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Train control towers set to go up along rail lines
Thousands going up nationwide, 11 in Hall; structures stand 60 feet high
This positive train control tower is located in Greene County, Ohio. It is representative of the towers that will be installed in Hall County.

The new year likely will see a series of train towers going up not only in Hall County, but across the state and nation.

The positive train control towers are a federal mandate via the Rail Safety Improvement Act of 2008. The 11 towers going up in Hall County are among a total of 430 needed in Georgia, and thousands across the country.

Information provided by the Federal Communications Commission describes positive train control as a “system designed to prevent train-to-train collisions, derailments caused by excessive speeds, unauthorized train movements in work zones and the movement of trains through switches left in the wrong position.”

Also, the National Transportation Safety Board has named this system as one of its “most-wanted initiatives.”

“They have a pretty low profile,” explained Norfolk Southern spokesman Rick Harris. “They are about 8 inches square at the bottom part, (and) about halfway up they actually pivot for maintenance purposes so nobody ever has to climb to the top of these towers to do maintenance.”

The towers stand at 60 feet tall, and are designed to have an antenna attached to the top to transmit and receive railroad signals to trains.

Resembling flagpoles, the towers will be placed on railroad right-of-way property in locations running up the railway basically from Flowery Branch through Oakwood and Gainesville, ending in Lula. The exact locations, according to a public notice in the Dec. 11 issue of The Times, are:

  • Near the intersection of McEver Road and Lanier Islands Parkway;
  • Approximately ¼ mile west from the end of Church Street in Flowery Branch;
  • Approximately ¼ mile southwest of the railroad and the HF Reed Industrial Park Connector overpass;
  • Around 450 feet northeast of the Main Street and railroad intersection in Oakwood;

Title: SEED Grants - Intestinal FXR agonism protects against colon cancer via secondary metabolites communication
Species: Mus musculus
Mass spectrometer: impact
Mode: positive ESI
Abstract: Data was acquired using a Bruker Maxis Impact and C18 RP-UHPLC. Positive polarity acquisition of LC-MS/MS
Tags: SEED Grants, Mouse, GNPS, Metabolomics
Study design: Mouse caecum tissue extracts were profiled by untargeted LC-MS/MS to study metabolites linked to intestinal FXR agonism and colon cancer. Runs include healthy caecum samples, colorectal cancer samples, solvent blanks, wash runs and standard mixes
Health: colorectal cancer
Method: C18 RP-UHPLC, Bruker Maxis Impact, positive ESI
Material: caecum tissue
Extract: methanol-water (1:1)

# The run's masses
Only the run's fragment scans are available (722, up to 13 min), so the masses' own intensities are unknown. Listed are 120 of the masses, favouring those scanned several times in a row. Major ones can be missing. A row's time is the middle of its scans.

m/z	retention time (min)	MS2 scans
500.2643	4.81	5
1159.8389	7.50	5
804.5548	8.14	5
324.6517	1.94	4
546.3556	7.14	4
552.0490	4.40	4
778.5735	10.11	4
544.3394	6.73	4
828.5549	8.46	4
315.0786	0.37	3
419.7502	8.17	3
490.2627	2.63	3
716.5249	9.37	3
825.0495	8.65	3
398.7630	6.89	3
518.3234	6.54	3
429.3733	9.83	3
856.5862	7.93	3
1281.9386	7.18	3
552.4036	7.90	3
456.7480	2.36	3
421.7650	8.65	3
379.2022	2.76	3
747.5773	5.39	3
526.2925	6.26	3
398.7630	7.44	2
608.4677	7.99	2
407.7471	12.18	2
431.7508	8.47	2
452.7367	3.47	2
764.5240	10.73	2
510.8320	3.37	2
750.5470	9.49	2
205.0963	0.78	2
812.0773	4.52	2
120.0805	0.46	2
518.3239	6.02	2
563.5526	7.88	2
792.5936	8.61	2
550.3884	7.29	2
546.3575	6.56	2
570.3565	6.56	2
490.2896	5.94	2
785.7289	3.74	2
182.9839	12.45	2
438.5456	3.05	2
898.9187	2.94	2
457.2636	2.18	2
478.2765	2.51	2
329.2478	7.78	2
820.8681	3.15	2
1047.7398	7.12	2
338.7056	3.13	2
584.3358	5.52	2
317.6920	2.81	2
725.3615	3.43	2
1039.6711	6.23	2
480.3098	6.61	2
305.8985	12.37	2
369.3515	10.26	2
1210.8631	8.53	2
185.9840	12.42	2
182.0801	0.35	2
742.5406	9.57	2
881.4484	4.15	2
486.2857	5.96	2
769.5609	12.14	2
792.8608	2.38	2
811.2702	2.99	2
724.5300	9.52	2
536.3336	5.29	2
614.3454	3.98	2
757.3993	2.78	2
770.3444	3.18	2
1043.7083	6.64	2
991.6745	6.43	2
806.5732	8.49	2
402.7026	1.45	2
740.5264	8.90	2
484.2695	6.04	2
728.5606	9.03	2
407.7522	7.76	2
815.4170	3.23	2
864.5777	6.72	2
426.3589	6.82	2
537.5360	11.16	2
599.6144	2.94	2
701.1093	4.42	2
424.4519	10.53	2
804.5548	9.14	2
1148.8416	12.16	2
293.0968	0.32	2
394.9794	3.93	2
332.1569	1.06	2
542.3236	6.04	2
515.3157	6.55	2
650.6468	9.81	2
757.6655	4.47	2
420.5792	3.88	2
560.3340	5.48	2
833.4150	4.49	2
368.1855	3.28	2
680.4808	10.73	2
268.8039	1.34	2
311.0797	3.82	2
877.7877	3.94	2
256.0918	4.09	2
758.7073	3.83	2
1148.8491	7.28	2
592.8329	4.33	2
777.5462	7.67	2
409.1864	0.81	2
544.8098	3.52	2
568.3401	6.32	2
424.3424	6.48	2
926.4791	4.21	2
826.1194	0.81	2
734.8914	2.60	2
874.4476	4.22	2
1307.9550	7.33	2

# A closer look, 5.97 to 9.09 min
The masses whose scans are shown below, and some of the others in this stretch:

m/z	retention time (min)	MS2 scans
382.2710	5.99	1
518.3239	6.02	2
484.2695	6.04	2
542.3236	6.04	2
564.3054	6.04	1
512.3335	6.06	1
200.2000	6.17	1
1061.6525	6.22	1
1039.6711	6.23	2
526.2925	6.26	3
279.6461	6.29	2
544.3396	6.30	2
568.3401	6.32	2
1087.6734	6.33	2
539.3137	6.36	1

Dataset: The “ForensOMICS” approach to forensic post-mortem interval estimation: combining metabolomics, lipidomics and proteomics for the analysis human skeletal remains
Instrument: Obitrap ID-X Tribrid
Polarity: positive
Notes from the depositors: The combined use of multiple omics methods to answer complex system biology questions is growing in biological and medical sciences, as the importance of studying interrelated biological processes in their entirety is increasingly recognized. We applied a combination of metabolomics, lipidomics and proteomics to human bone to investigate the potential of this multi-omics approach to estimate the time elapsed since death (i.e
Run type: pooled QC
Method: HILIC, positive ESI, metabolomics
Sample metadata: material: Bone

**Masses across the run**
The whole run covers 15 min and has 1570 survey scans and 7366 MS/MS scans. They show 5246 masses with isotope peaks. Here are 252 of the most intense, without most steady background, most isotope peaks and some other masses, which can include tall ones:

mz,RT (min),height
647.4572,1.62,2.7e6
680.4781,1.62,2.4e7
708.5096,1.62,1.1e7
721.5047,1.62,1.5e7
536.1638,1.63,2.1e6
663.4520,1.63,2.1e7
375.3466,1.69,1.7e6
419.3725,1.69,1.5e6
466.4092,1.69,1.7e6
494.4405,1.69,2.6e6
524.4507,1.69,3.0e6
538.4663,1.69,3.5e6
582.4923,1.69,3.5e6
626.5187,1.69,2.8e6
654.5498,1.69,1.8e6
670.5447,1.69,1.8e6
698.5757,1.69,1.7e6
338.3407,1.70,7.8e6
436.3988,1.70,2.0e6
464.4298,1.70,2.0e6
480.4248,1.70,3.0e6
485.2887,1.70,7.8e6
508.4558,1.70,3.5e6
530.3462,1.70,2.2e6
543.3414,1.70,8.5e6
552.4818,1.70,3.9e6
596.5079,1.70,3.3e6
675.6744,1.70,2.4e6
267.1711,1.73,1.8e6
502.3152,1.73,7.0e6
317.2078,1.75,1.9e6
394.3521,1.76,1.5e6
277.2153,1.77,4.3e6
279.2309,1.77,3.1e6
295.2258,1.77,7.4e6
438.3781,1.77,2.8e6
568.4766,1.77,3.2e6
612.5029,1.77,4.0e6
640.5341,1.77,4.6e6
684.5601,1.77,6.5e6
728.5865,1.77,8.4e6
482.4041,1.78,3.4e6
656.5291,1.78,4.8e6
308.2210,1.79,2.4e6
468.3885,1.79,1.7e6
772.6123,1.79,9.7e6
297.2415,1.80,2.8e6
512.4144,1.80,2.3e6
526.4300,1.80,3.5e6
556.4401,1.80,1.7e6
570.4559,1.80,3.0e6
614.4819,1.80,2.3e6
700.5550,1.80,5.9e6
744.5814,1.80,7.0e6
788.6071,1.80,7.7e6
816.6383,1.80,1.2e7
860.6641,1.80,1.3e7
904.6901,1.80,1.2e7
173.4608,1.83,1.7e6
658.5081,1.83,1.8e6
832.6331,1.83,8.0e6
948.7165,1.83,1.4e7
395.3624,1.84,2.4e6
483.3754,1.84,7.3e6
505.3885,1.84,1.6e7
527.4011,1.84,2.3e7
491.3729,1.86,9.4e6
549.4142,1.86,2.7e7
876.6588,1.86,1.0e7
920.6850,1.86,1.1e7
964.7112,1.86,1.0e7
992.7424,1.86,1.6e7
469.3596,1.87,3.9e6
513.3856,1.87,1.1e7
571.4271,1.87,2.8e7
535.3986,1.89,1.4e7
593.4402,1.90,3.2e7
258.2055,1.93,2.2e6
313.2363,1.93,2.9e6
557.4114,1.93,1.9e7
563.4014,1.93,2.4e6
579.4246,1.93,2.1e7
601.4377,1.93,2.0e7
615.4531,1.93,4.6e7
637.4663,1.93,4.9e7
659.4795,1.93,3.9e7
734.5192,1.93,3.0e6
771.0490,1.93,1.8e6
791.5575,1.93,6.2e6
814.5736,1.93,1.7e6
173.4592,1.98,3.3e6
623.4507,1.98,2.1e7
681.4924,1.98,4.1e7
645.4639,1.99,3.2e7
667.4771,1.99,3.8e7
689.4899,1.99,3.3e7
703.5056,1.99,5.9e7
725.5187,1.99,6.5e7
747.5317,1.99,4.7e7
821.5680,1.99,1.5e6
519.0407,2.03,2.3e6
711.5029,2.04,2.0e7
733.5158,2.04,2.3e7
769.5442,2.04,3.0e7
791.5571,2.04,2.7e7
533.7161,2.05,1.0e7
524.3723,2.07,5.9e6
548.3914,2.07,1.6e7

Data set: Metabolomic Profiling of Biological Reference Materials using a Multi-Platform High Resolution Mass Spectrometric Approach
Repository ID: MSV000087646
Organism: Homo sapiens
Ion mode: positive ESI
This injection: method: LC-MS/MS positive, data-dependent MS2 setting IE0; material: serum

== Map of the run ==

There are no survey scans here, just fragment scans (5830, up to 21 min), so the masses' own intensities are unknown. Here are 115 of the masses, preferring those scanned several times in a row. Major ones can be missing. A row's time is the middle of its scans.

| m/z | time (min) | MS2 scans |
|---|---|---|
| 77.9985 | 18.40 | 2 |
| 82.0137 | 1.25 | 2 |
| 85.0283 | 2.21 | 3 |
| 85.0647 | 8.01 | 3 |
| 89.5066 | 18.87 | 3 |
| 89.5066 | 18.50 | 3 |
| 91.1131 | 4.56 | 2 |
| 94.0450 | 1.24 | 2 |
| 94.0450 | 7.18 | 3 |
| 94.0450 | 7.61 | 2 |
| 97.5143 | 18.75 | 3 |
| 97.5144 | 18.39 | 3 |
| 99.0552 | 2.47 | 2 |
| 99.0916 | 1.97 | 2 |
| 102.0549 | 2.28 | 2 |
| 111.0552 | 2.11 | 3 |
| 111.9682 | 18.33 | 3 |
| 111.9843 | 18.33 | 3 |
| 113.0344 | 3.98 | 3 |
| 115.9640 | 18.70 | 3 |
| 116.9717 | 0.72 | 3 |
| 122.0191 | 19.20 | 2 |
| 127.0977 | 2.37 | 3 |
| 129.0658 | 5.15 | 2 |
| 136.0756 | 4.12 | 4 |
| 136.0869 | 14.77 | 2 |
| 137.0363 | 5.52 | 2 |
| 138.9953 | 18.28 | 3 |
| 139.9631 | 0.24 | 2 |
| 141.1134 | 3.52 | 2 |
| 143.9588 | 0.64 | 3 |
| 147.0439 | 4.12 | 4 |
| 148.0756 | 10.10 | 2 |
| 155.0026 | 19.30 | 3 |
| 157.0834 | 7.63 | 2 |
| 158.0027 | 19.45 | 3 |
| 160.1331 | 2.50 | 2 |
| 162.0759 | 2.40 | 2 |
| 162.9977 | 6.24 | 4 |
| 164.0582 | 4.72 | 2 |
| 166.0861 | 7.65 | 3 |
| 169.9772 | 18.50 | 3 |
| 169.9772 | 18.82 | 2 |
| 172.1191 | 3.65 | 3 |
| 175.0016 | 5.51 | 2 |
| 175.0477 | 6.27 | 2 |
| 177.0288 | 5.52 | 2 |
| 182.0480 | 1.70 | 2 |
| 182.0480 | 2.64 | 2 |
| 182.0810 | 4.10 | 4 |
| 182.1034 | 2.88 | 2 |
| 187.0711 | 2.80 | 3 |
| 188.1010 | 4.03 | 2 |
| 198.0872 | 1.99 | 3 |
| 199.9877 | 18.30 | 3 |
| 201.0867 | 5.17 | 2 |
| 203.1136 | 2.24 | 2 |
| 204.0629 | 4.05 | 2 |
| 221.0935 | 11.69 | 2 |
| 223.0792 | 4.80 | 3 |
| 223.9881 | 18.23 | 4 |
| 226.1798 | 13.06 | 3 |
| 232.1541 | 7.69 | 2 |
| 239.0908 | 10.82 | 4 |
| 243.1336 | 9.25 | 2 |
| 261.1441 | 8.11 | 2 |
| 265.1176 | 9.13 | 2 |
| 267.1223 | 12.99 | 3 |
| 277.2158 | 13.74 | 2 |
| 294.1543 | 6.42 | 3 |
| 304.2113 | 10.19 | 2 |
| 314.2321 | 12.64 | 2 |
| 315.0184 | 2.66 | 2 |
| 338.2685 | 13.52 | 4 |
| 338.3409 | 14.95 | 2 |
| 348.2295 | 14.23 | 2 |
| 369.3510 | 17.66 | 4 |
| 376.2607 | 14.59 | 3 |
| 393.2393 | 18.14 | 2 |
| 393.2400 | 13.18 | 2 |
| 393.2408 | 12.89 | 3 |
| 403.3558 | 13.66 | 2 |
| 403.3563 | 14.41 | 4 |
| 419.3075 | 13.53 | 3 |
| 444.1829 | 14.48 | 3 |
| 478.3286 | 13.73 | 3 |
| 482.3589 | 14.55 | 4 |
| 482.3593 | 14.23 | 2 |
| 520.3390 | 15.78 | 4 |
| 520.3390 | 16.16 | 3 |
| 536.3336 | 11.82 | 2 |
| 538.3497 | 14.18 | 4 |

• Approximately ¼ mile northeast of the Tumbling Circle and railroad intersection in Gainesville;
  • Around 100 feet east of the railroad and Queen City Parkway overpass in Gainesville;
  • Around 2/5 mile north of the Pine Valley and White Sulphur roads intersection;
  • Approximately 750 feet northeast of the White Sulphur and Cagle roads intersection;
  • Approximately 1.25 miles west of the Cagle Road and Ga. 23 intersection;
  • Around 100 feet west of the railroad and Main Street overpass in Lula.

The railroad companies, including Norfolk Southern, are footing the bill to not only install these towers but develop the technology.

“The cost of this congressionally mandated program for the rail industry (is) more than $10 billion before it’s all said and done,” Harris said. “Norfolk Southern has spent hundreds of millions of dollars on the development and deployment of this technology.”

The rail industry has requested an extension to the Dec. 31, 2015, deadline.

“The deadline is impossible to attain because of the complexity and the enormity of the installation,” Harris said. “There are a lot of technical and nontechnical challenges (that) make full deployment by 2015 very challenging. This has all been outlined in an industry report about progress on the implementation.

“We’re optimistic and hopeful that we can achieve the extension of the deadline, but not having that right now, we are working as hard as we can toward implementation.”

The public notice provides contact information for anyone who wants to provide comments on the potential effects of the project on historic properties; that person is Angela Kappen with Golder Associates, N27 W23960 Paul Road, Ste. 210, Pewaukee, WI 53072. Comments must be received by Jan 10.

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